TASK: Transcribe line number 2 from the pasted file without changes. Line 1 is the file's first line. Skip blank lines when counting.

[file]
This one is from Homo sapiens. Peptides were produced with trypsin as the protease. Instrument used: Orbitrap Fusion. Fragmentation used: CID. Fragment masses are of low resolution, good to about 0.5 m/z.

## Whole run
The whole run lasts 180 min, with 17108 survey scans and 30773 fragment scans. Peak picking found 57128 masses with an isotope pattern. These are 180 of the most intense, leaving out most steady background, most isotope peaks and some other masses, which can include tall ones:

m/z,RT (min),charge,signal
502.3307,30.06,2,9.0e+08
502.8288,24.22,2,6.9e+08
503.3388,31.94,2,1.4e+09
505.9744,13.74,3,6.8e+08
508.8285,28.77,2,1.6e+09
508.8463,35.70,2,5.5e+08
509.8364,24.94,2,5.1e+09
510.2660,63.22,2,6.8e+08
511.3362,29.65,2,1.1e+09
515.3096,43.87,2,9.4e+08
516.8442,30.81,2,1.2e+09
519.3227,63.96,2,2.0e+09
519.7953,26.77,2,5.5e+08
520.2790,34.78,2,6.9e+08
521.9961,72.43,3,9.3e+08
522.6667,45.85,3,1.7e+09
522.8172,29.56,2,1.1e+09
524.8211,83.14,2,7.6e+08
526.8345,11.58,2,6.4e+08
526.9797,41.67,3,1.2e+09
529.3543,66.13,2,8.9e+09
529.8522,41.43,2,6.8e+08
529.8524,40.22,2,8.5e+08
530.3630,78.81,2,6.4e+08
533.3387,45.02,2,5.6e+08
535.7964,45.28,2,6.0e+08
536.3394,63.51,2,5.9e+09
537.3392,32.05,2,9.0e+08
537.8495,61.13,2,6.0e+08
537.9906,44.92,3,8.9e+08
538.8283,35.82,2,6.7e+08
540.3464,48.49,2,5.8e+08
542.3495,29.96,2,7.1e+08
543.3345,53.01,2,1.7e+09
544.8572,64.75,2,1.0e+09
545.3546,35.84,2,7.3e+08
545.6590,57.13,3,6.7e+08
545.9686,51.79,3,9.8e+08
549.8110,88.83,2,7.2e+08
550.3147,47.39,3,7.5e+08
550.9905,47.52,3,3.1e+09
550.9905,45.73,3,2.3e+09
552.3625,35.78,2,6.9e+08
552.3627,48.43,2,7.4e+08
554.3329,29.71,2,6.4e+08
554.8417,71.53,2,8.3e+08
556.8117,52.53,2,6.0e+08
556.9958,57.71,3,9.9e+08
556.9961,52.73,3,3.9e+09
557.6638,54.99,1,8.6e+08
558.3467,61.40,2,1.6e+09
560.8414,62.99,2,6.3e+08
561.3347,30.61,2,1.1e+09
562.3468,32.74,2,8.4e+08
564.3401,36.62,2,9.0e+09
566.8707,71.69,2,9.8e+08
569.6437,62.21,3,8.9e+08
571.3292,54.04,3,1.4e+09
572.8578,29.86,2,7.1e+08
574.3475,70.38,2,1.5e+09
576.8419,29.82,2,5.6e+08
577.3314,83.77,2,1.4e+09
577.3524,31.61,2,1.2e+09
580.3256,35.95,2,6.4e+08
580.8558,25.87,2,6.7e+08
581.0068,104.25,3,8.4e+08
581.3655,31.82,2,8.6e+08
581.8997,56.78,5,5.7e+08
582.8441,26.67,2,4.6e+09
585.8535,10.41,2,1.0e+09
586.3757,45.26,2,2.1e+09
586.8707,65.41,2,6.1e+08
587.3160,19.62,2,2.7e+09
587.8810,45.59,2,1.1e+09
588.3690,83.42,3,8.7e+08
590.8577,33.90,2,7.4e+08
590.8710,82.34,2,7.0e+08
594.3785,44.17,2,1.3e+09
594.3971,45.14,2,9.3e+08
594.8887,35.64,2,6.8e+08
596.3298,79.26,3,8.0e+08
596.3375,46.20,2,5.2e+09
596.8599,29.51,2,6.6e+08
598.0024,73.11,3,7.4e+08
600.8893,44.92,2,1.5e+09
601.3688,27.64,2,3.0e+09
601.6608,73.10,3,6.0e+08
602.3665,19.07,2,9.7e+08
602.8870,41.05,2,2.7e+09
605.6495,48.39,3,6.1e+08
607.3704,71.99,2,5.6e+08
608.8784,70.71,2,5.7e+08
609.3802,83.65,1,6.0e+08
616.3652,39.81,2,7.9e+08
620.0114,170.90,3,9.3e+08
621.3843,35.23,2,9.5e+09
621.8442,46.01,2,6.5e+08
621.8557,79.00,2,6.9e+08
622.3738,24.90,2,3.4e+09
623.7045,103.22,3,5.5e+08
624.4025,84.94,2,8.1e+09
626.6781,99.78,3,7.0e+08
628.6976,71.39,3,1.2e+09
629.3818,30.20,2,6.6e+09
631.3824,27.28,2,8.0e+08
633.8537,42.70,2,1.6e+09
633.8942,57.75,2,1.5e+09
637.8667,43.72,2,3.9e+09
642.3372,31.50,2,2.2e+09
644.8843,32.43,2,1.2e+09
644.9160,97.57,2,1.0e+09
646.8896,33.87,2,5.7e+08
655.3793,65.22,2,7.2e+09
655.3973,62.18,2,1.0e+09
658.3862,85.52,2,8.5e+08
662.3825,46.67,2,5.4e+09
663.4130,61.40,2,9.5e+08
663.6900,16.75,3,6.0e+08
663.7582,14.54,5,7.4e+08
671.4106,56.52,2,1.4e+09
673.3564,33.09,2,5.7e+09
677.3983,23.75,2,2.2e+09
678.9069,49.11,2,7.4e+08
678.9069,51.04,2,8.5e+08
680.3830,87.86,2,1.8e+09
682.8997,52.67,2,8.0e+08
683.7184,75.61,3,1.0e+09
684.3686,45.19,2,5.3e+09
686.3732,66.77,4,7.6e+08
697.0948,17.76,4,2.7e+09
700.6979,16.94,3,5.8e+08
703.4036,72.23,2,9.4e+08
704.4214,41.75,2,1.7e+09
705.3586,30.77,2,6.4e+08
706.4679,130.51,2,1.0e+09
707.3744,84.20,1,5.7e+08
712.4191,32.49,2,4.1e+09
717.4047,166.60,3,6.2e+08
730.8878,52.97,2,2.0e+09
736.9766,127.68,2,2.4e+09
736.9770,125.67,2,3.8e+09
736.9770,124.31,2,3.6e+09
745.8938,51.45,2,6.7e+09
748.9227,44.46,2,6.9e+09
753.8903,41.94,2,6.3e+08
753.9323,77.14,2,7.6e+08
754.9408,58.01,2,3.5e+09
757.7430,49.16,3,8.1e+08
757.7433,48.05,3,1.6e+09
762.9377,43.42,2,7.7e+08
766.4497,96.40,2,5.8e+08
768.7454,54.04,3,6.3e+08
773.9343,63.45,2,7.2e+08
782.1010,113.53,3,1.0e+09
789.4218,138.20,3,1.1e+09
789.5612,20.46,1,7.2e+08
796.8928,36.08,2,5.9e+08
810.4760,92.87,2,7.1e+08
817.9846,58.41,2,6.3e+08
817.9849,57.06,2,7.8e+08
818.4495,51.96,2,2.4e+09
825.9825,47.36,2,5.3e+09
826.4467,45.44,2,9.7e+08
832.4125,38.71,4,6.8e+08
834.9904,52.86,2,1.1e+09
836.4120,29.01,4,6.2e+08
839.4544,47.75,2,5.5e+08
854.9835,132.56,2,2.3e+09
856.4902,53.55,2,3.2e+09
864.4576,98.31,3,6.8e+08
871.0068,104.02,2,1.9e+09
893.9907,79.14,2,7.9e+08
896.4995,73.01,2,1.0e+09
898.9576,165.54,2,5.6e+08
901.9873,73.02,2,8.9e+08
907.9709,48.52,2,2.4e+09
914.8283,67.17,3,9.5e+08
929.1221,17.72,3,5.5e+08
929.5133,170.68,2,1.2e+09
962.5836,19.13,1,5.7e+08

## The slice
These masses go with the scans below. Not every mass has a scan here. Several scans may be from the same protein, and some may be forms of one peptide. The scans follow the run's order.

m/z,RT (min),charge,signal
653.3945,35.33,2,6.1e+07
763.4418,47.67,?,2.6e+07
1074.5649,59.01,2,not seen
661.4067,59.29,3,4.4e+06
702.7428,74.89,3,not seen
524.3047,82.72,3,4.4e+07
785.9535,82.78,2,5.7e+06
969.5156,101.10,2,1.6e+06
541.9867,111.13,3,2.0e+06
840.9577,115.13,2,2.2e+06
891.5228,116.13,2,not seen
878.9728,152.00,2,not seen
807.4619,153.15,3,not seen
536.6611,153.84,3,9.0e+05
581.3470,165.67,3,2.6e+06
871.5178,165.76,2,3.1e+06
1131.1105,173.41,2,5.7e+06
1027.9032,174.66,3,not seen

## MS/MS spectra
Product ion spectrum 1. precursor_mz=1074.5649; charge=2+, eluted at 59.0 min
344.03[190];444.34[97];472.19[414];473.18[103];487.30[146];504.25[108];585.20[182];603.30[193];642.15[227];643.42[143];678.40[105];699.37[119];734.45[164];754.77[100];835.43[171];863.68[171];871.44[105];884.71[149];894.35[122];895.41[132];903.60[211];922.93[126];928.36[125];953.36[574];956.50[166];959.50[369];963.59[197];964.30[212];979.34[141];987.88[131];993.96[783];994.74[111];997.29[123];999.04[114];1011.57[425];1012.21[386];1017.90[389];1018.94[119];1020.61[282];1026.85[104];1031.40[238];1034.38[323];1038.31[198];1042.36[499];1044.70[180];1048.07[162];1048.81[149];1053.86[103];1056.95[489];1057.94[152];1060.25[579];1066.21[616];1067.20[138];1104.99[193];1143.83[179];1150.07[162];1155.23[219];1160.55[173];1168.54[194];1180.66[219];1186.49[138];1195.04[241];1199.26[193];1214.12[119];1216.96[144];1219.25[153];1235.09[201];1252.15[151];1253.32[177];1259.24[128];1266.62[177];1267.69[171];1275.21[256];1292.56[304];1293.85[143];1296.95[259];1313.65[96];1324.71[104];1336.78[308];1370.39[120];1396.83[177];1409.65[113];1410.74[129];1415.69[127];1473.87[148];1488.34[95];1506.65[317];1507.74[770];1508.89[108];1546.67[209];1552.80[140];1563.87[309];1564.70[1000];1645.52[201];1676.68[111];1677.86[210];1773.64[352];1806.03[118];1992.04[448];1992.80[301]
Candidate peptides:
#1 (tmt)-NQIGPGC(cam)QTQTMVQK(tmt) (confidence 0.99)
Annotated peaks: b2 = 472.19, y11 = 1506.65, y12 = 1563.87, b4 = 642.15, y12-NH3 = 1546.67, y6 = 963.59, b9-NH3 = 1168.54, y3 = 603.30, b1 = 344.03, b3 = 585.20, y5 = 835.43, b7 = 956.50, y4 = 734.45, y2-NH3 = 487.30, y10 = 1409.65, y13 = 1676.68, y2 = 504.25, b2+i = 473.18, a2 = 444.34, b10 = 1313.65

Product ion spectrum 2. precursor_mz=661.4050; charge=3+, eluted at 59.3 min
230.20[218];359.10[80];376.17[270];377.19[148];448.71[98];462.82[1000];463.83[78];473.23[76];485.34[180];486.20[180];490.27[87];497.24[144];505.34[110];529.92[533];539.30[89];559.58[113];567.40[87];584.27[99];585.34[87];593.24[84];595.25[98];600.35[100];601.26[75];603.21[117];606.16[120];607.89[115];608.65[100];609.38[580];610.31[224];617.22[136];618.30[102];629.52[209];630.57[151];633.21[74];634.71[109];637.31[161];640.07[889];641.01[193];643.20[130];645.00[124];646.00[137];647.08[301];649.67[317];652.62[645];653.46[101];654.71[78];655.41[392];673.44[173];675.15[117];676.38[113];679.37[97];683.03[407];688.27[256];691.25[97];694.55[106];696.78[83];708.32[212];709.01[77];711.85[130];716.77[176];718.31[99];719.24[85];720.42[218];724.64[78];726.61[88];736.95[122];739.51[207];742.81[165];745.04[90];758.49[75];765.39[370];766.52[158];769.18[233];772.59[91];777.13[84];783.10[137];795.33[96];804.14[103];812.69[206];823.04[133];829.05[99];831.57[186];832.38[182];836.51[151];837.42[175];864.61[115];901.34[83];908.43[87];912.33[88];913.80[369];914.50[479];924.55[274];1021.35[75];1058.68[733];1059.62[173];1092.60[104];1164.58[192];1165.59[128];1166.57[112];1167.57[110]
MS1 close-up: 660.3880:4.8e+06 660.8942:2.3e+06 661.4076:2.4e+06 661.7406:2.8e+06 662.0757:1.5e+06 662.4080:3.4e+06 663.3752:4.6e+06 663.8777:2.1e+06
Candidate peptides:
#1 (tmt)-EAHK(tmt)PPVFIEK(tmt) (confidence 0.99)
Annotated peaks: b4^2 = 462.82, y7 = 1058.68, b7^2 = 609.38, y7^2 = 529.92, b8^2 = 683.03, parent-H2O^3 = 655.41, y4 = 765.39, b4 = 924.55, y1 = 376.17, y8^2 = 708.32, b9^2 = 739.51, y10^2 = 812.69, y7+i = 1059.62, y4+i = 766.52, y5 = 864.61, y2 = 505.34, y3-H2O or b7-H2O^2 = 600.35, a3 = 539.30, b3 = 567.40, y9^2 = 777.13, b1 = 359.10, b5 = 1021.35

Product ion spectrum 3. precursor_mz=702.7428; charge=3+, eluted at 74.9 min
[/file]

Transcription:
## Whole run